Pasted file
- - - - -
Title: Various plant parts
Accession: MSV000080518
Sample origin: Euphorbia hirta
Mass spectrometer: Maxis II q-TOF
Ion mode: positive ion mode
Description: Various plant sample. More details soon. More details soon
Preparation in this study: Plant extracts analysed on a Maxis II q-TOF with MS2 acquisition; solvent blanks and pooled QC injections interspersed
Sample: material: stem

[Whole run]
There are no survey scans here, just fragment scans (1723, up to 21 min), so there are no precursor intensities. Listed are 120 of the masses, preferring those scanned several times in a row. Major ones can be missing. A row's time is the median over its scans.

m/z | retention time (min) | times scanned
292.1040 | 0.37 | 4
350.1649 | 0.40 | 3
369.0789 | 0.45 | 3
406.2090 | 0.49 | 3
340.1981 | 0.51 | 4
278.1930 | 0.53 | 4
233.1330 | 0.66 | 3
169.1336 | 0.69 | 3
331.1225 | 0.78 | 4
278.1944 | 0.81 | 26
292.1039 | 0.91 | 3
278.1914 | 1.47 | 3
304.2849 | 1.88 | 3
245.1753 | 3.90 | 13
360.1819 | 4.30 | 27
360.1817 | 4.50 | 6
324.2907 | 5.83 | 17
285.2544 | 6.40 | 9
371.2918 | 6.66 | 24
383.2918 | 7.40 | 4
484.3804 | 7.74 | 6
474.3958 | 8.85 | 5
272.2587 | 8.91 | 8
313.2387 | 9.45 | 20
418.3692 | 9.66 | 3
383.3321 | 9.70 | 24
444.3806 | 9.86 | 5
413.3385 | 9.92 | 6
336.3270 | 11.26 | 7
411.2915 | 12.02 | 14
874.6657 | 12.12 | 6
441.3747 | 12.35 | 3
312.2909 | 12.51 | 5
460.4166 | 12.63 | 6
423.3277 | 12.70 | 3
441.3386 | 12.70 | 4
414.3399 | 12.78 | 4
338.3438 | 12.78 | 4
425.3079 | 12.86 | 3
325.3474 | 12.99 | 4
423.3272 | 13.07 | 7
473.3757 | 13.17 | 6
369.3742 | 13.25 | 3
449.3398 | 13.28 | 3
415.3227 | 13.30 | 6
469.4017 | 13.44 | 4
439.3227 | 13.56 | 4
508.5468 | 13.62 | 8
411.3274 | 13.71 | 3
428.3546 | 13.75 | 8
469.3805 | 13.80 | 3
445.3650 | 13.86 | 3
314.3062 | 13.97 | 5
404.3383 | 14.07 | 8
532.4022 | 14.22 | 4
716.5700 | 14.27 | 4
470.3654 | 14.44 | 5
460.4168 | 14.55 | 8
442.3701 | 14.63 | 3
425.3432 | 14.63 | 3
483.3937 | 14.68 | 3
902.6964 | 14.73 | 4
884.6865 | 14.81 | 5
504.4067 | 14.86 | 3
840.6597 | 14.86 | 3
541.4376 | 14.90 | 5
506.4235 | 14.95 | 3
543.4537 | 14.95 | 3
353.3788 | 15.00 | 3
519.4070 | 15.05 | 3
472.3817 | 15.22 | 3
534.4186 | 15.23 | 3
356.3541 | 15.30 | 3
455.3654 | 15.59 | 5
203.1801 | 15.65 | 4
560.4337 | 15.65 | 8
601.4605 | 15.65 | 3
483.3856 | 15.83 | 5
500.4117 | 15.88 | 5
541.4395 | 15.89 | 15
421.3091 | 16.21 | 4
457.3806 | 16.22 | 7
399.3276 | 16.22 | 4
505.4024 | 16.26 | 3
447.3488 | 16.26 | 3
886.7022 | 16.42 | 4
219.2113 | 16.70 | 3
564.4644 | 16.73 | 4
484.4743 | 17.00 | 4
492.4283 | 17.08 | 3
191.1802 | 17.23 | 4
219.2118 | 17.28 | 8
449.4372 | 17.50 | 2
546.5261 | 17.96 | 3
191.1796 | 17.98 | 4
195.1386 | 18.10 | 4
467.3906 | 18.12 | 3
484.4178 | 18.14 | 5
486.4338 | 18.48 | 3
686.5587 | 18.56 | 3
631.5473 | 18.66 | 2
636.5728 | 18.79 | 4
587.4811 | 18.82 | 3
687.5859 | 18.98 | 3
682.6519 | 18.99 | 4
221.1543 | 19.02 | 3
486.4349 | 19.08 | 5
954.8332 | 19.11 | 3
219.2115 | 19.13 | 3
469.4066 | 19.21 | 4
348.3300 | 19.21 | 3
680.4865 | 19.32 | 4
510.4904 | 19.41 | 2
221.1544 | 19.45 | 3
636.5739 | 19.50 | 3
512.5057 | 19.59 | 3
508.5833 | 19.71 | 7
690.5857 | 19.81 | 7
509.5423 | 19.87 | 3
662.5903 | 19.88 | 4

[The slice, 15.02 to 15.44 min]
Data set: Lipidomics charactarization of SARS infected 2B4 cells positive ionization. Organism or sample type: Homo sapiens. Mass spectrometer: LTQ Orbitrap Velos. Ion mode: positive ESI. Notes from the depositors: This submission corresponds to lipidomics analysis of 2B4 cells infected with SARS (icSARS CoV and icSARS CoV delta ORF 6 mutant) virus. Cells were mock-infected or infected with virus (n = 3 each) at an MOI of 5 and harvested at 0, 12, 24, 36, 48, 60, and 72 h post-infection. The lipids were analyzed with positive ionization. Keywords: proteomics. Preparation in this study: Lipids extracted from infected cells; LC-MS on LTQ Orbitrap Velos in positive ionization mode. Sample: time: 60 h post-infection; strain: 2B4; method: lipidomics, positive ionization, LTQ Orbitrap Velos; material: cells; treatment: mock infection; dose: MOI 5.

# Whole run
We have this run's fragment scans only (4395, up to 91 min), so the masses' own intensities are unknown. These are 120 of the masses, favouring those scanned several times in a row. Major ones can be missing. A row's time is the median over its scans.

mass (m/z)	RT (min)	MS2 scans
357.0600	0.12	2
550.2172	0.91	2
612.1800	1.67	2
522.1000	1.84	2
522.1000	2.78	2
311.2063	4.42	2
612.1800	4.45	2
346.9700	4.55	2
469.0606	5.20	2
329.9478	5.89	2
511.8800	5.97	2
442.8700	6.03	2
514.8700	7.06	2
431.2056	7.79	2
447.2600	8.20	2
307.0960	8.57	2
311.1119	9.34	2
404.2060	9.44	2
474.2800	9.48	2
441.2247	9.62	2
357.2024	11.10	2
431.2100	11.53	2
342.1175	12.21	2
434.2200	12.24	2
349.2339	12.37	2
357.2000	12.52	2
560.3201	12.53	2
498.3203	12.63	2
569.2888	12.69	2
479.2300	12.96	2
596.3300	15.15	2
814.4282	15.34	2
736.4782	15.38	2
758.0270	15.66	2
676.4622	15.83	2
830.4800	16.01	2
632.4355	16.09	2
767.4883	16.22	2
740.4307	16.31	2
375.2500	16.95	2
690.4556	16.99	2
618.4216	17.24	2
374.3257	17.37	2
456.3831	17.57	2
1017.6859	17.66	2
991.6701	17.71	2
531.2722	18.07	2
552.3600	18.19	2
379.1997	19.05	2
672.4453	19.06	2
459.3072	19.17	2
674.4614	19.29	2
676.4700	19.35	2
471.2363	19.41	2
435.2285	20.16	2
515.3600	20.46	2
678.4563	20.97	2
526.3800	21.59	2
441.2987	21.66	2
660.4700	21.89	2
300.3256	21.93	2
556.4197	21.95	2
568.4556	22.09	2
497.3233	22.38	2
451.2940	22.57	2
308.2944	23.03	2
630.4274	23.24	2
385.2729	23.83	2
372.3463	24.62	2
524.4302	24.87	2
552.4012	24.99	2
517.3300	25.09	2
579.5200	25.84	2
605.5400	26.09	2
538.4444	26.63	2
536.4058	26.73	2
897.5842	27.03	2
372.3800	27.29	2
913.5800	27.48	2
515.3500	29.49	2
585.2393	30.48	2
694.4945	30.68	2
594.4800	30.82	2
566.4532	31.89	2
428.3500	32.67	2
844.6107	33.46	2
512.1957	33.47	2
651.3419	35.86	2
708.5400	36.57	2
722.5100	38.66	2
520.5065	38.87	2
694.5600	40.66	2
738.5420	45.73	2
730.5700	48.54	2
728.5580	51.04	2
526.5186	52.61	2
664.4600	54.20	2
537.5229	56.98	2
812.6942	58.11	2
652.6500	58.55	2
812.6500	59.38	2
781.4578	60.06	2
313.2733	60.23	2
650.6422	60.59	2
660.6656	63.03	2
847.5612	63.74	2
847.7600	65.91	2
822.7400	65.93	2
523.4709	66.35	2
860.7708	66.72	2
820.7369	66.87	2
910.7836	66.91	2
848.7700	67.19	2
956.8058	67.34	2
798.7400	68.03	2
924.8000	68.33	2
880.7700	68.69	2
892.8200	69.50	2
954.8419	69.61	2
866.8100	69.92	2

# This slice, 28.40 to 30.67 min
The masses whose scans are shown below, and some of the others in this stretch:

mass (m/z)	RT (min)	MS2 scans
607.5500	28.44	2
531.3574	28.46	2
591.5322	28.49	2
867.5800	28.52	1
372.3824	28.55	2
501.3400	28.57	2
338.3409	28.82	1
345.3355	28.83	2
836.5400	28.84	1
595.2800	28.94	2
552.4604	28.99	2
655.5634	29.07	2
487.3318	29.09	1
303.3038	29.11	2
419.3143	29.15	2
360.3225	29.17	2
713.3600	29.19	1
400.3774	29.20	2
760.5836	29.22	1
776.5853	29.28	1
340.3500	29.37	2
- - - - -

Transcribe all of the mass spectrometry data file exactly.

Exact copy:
Title: Various plant parts
Accession: MSV000080518
Sample origin: Euphorbia hirta
Mass spectrometer: Maxis II q-TOF
Ion mode: positive ion mode
Description: Various plant sample. More details soon. More details soon
Preparation in this study: Plant extracts analysed on a Maxis II q-TOF with MS2 acquisition; solvent blanks and pooled QC injections interspersed
Sample: material: stem

[Whole run]
There are no survey scans here, just fragment scans (1723, up to 21 min), so there are no precursor intensities. Listed are 120 of the masses, preferring those scanned several times in a row. Major ones can be missing. A row's time is the median over its scans.

m/z | retention time (min) | times scanned
292.1040 | 0.37 | 4
350.1649 | 0.40 | 3
369.0789 | 0.45 | 3
406.2090 | 0.49 | 3
340.1981 | 0.51 | 4
278.1930 | 0.53 | 4
233.1330 | 0.66 | 3
169.1336 | 0.69 | 3
331.1225 | 0.78 | 4
278.1944 | 0.81 | 26
292.1039 | 0.91 | 3
278.1914 | 1.47 | 3
304.2849 | 1.88 | 3
245.1753 | 3.90 | 13
360.1819 | 4.30 | 27
360.1817 | 4.50 | 6
324.2907 | 5.83 | 17
285.2544 | 6.40 | 9
371.2918 | 6.66 | 24
383.2918 | 7.40 | 4
484.3804 | 7.74 | 6
474.3958 | 8.85 | 5
272.2587 | 8.91 | 8
313.2387 | 9.45 | 20
418.3692 | 9.66 | 3
383.3321 | 9.70 | 24
444.3806 | 9.86 | 5
413.3385 | 9.92 | 6
336.3270 | 11.26 | 7
411.2915 | 12.02 | 14
874.6657 | 12.12 | 6
441.3747 | 12.35 | 3
312.2909 | 12.51 | 5
460.4166 | 12.63 | 6
423.3277 | 12.70 | 3
441.3386 | 12.70 | 4
414.3399 | 12.78 | 4
338.3438 | 12.78 | 4
425.3079 | 12.86 | 3
325.3474 | 12.99 | 4
423.3272 | 13.07 | 7
473.3757 | 13.17 | 6
369.3742 | 13.25 | 3
449.3398 | 13.28 | 3
415.3227 | 13.30 | 6
469.4017 | 13.44 | 4
439.3227 | 13.56 | 4
508.5468 | 13.62 | 8
411.3274 | 13.71 | 3
428.3546 | 13.75 | 8
469.3805 | 13.80 | 3
445.3650 | 13.86 | 3
314.3062 | 13.97 | 5
404.3383 | 14.07 | 8
532.4022 | 14.22 | 4
716.5700 | 14.27 | 4
470.3654 | 14.44 | 5
460.4168 | 14.55 | 8
442.3701 | 14.63 | 3
425.3432 | 14.63 | 3
483.3937 | 14.68 | 3
902.6964 | 14.73 | 4
884.6865 | 14.81 | 5
504.4067 | 14.86 | 3
840.6597 | 14.86 | 3
541.4376 | 14.90 | 5
506.4235 | 14.95 | 3
543.4537 | 14.95 | 3
353.3788 | 15.00 | 3
519.4070 | 15.05 | 3
472.3817 | 15.22 | 3
534.4186 | 15.23 | 3
356.3541 | 15.30 | 3
455.3654 | 15.59 | 5
203.1801 | 15.65 | 4
560.4337 | 15.65 | 8
601.4605 | 15.65 | 3
483.3856 | 15.83 | 5
500.4117 | 15.88 | 5
541.4395 | 15.89 | 15
421.3091 | 16.21 | 4
457.3806 | 16.22 | 7
399.3276 | 16.22 | 4
505.4024 | 16.26 | 3
447.3488 | 16.26 | 3
886.7022 | 16.42 | 4
219.2113 | 16.70 | 3
564.4644 | 16.73 | 4
484.4743 | 17.00 | 4
492.4283 | 17.08 | 3
191.1802 | 17.23 | 4
219.2118 | 17.28 | 8
449.4372 | 17.50 | 2
546.5261 | 17.96 | 3
191.1796 | 17.98 | 4
195.1386 | 18.10 | 4
467.3906 | 18.12 | 3
484.4178 | 18.14 | 5
486.4338 | 18.48 | 3
686.5587 | 18.56 | 3
631.5473 | 18.66 | 2
636.5728 | 18.79 | 4
587.4811 | 18.82 | 3
687.5859 | 18.98 | 3
682.6519 | 18.99 | 4
221.1543 | 19.02 | 3
486.4349 | 19.08 | 5
954.8332 | 19.11 | 3
219.2115 | 19.13 | 3
469.4066 | 19.21 | 4
348.3300 | 19.21 | 3
680.4865 | 19.32 | 4
510.4904 | 19.41 | 2
221.1544 | 19.45 | 3
636.5739 | 19.50 | 3
512.5057 | 19.59 | 3
508.5833 | 19.71 | 7
690.5857 | 19.81 | 7
509.5423 | 19.87 | 3
662.5903 | 19.88 | 4

[The slice, 15.02 to 15.44 min]
Data set: Lipidomics charactarization of SARS infected 2B4 cells positive ionization. Organism or sample type: Homo sapiens. Mass spectrometer: LTQ Orbitrap Velos. Ion mode: positive ESI. Notes from the depositors: This submission corresponds to lipidomics analysis of 2B4 cells infected with SARS (icSARS CoV and icSARS CoV delta ORF 6 mutant) virus. Cells were mock-infected or infected with virus (n = 3 each) at an MOI of 5 and harvested at 0, 12, 24, 36, 48, 60, and 72 h post-infection. The lipids were analyzed with positive ionization. Keywords: proteomics. Preparation in this study: Lipids extracted from infected cells; LC-MS on LTQ Orbitrap Velos in positive ionization mode. Sample: time: 60 h post-infection; strain: 2B4; method: lipidomics, positive ionization, LTQ Orbitrap Velos; material: cells; treatment: mock infection; dose: MOI 5.

# Whole run
We have this run's fragment scans only (4395, up to 91 min), so the masses' own intensities are unknown. These are 120 of the masses, favouring those scanned several times in a row. Major ones can be missing. A row's time is the median over its scans.

mass (m/z)	RT (min)	MS2 scans
357.0600	0.12	2
550.2172	0.91	2
612.1800	1.67	2
522.1000	1.84	2
522.1000	2.78	2
311.2063	4.42	2
612.1800	4.45	2
346.9700	4.55	2
469.0606	5.20	2
329.9478	5.89	2
511.8800	5.97	2
442.8700	6.03	2
514.8700	7.06	2
431.2056	7.79	2
447.2600	8.20	2
307.0960	8.57	2
311.1119	9.34	2
404.2060	9.44	2
474.2800	9.48	2
441.2247	9.62	2
357.2024	11.10	2
431.2100	11.53	2
342.1175	12.21	2
434.2200	12.24	2
349.2339	12.37	2
357.2000	12.52	2
560.3201	12.53	2
498.3203	12.63	2
569.2888	12.69	2
479.2300	12.96	2
596.3300	15.15	2
814.4282	15.34	2
736.4782	15.38	2
758.0270	15.66	2
676.4622	15.83	2
830.4800	16.01	2
632.4355	16.09	2
767.4883	16.22	2
740.4307	16.31	2
375.2500	16.95	2
690.4556	16.99	2
618.4216	17.24	2
374.3257	17.37	2
456.3831	17.57	2
1017.6859	17.66	2
991.6701	17.71	2
531.2722	18.07	2
552.3600	18.19	2
379.1997	19.05	2
672.4453	19.06	2
459.3072	19.17	2
674.4614	19.29	2
676.4700	19.35	2
471.2363	19.41	2
435.2285	20.16	2
515.3600	20.46	2
678.4563	20.97	2
526.3800	21.59	2
441.2987	21.66	2
660.4700	21.89	2
300.3256	21.93	2
556.4197	21.95	2
568.4556	22.09	2
497.3233	22.38	2
451.2940	22.57	2
308.2944	23.03	2
630.4274	23.24	2
385.2729	23.83	2
372.3463	24.62	2
524.4302	24.87	2
552.4012	24.99	2
517.3300	25.09	2
579.5200	25.84	2
605.5400	26.09	2
538.4444	26.63	2
536.4058	26.73	2
897.5842	27.03	2
372.3800	27.29	2
913.5800	27.48	2
515.3500	29.49	2
585.2393	30.48	2
694.4945	30.68	2
594.4800	30.82	2
566.4532	31.89	2
428.3500	32.67	2
844.6107	33.46	2
512.1957	33.47	2
651.3419	35.86	2
708.5400	36.57	2
722.5100	38.66	2
520.5065	38.87	2
694.5600	40.66	2
738.5420	45.73	2
730.5700	48.54	2
728.5580	51.04	2
526.5186	52.61	2
664.4600	54.20	2
537.5229	56.98	2
812.6942	58.11	2
652.6500	58.55	2
812.6500	59.38	2
781.4578	60.06	2
313.2733	60.23	2
650.6422	60.59	2
660.6656	63.03	2
847.5612	63.74	2
847.7600	65.91	2
822.7400	65.93	2
523.4709	66.35	2
860.7708	66.72	2
820.7369	66.87	2
910.7836	66.91	2
848.7700	67.19	2
956.8058	67.34	2
798.7400	68.03	2
924.8000	68.33	2
880.7700	68.69	2
892.8200	69.50	2
954.8419	69.61	2
866.8100	69.92	2

# This slice, 28.40 to 30.67 min
The masses whose scans are shown below, and some of the others in this stretch:

mass (m/z)	RT (min)	MS2 scans
607.5500	28.44	2
531.3574	28.46	2
591.5322	28.49	2
867.5800	28.52	1
372.3824	28.55	2
501.3400	28.57	2
338.3409	28.82	1
345.3355	28.83	2
836.5400	28.84	1
595.2800	28.94	2
552.4604	28.99	2
655.5634	29.07	2
487.3318	29.09	1
303.3038	29.11	2
419.3143	29.15	2
360.3225	29.17	2
713.3600	29.19	1
400.3774	29.20	2
760.5836	29.22	1
776.5853	29.28	1
340.3500	29.37	2